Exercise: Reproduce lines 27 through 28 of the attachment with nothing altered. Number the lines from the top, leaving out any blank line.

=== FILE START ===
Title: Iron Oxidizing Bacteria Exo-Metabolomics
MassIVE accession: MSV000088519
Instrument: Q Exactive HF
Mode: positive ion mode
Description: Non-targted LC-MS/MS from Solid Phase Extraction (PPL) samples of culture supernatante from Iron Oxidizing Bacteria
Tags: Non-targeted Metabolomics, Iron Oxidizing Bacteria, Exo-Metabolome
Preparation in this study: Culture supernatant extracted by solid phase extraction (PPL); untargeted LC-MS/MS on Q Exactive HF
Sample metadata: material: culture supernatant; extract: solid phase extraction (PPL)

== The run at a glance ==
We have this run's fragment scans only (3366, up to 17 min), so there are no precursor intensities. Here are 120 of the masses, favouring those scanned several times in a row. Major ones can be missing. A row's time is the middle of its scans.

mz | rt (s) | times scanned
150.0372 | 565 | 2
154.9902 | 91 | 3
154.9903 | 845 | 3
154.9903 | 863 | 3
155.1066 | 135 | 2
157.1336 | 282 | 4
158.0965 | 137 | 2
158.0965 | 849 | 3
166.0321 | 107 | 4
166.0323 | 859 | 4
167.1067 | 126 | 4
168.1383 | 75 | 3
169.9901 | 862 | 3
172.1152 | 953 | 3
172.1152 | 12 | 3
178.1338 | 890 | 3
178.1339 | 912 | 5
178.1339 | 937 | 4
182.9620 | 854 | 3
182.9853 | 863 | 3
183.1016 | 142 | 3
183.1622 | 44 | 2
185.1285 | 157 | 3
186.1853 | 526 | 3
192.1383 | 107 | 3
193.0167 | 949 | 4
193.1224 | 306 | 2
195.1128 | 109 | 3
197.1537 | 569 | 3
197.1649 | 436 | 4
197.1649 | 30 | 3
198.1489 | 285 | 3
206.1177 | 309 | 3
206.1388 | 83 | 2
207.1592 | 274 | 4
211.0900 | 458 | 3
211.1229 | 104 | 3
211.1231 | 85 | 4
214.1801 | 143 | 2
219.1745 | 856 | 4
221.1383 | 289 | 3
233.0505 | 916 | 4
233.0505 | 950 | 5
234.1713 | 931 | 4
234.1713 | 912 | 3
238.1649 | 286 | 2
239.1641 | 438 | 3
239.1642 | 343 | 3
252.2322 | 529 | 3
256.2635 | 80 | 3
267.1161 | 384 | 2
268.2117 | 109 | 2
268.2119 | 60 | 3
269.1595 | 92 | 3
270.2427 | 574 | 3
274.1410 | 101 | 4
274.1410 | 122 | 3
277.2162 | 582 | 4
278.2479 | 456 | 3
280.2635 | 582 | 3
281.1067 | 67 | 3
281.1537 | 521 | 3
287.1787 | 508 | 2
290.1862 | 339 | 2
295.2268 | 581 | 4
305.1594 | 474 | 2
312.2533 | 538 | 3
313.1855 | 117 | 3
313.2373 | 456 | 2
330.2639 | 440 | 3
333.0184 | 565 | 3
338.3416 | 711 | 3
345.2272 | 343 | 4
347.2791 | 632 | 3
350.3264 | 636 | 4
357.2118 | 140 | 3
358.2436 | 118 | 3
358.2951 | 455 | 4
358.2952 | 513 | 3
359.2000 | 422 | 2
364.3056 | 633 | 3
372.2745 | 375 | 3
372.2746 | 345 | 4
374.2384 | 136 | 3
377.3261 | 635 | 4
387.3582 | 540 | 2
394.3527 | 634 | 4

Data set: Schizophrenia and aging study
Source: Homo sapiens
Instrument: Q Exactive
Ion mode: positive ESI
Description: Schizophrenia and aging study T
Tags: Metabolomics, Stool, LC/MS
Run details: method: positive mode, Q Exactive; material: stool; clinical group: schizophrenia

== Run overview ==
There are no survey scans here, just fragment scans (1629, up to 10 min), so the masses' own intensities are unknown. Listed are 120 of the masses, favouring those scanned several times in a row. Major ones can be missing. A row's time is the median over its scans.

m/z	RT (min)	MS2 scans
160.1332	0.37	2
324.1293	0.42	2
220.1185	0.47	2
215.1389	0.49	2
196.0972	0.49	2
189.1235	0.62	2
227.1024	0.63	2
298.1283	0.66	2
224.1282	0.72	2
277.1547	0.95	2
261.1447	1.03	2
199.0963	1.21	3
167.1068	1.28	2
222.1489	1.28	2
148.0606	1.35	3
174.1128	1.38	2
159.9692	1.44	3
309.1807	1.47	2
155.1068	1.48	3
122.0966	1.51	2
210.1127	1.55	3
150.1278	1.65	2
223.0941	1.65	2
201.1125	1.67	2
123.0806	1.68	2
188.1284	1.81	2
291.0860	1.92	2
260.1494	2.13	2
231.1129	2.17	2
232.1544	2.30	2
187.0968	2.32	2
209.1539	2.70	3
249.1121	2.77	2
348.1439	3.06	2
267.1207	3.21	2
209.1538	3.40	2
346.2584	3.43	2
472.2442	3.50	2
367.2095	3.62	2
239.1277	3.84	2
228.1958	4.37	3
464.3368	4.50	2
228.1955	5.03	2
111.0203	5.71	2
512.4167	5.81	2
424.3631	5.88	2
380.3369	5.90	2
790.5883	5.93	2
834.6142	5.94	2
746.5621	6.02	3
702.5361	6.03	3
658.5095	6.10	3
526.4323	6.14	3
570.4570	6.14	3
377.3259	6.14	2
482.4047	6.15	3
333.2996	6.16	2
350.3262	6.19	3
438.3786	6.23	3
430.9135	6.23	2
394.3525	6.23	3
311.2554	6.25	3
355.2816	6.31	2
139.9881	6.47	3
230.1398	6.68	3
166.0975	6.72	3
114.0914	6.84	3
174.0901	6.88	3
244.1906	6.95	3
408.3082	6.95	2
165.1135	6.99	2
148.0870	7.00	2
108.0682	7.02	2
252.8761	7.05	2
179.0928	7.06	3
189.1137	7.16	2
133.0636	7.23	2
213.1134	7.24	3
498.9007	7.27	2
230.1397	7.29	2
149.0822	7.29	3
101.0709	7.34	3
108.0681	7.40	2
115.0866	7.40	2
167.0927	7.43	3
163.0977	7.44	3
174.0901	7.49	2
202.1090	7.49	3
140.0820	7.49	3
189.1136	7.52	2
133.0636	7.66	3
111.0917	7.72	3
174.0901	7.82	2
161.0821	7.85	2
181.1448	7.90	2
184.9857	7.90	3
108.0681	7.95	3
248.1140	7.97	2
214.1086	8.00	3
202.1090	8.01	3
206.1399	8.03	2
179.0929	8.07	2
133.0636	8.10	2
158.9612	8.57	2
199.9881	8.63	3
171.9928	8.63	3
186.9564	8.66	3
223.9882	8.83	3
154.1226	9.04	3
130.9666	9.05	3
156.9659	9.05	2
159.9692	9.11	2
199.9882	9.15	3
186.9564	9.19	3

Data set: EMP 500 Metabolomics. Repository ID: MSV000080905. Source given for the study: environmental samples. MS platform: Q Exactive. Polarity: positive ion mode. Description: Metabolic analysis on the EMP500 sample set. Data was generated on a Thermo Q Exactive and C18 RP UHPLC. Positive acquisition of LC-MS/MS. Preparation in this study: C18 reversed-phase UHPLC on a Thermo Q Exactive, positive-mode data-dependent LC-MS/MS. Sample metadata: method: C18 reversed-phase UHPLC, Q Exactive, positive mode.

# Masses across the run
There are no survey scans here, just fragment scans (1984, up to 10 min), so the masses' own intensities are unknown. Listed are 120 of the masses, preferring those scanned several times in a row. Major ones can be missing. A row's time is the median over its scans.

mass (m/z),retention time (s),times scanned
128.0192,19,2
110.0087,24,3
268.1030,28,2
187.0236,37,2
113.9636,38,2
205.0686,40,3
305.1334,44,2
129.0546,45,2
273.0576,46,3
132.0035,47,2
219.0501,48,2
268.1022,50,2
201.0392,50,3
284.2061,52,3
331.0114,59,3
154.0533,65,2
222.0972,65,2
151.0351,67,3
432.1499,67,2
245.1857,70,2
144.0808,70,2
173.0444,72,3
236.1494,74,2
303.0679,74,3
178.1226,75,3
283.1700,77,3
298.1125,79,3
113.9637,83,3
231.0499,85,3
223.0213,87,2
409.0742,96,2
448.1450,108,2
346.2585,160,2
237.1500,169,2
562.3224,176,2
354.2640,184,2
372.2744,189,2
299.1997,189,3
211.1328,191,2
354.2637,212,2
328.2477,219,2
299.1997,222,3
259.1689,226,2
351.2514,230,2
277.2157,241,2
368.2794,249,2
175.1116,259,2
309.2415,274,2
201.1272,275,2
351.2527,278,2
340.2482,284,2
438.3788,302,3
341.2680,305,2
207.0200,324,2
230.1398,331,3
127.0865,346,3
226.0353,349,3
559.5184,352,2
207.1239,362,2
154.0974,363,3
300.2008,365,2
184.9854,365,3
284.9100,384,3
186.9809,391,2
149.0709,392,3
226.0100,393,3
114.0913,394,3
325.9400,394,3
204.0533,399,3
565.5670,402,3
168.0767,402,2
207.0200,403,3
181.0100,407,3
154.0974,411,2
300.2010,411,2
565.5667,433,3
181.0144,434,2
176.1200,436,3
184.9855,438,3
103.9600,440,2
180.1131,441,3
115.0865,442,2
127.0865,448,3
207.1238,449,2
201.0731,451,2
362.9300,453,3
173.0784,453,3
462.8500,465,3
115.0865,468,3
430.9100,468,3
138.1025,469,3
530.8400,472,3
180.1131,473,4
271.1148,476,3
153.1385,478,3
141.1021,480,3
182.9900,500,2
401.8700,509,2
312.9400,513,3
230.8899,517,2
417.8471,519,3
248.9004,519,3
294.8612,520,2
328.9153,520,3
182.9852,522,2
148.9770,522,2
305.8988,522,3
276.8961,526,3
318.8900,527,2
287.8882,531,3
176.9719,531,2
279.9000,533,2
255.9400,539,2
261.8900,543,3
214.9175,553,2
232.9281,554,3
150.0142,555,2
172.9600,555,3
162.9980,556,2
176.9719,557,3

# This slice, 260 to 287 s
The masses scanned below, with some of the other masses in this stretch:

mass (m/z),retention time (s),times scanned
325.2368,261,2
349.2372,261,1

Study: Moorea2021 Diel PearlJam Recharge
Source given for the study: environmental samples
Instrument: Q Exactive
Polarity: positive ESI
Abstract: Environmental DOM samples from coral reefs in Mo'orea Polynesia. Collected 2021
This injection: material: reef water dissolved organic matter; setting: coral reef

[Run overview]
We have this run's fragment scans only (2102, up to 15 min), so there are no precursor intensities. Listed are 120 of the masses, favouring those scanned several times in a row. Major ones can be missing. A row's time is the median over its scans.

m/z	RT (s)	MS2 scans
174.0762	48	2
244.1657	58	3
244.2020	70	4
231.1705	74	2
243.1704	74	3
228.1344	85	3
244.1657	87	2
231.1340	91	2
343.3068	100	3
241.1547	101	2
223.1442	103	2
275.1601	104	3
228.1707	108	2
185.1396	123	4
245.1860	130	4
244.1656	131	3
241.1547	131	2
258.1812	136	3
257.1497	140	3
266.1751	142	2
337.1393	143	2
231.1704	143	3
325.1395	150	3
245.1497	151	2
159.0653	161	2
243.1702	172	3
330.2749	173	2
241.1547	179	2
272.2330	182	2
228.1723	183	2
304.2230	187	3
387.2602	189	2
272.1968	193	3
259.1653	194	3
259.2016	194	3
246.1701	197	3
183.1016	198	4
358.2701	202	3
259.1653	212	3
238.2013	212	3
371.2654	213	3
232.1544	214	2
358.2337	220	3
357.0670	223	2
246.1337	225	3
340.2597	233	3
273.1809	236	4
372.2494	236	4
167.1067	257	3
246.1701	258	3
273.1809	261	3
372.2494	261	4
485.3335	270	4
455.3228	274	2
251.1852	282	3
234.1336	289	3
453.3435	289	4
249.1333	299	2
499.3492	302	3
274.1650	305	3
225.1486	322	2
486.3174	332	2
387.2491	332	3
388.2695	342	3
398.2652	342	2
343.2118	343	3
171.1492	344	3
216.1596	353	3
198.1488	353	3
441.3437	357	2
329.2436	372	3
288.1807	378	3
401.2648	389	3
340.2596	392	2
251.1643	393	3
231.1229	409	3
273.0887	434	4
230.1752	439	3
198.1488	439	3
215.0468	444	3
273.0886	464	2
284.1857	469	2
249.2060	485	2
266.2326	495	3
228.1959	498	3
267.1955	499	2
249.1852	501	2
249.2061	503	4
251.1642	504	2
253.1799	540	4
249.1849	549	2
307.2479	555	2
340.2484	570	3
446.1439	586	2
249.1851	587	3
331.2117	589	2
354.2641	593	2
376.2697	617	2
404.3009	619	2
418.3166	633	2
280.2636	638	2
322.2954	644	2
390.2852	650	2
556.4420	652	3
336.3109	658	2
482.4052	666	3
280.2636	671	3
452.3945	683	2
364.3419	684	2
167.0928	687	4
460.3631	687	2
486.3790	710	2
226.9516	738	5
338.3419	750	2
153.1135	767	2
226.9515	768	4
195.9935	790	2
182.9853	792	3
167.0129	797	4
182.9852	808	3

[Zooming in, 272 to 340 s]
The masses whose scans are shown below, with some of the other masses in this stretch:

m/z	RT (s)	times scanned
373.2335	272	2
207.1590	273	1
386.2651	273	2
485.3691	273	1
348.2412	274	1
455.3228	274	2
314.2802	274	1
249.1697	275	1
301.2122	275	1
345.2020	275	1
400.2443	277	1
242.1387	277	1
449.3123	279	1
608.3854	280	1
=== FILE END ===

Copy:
178.1338 | 890 | 3
178.1339 | 912 | 5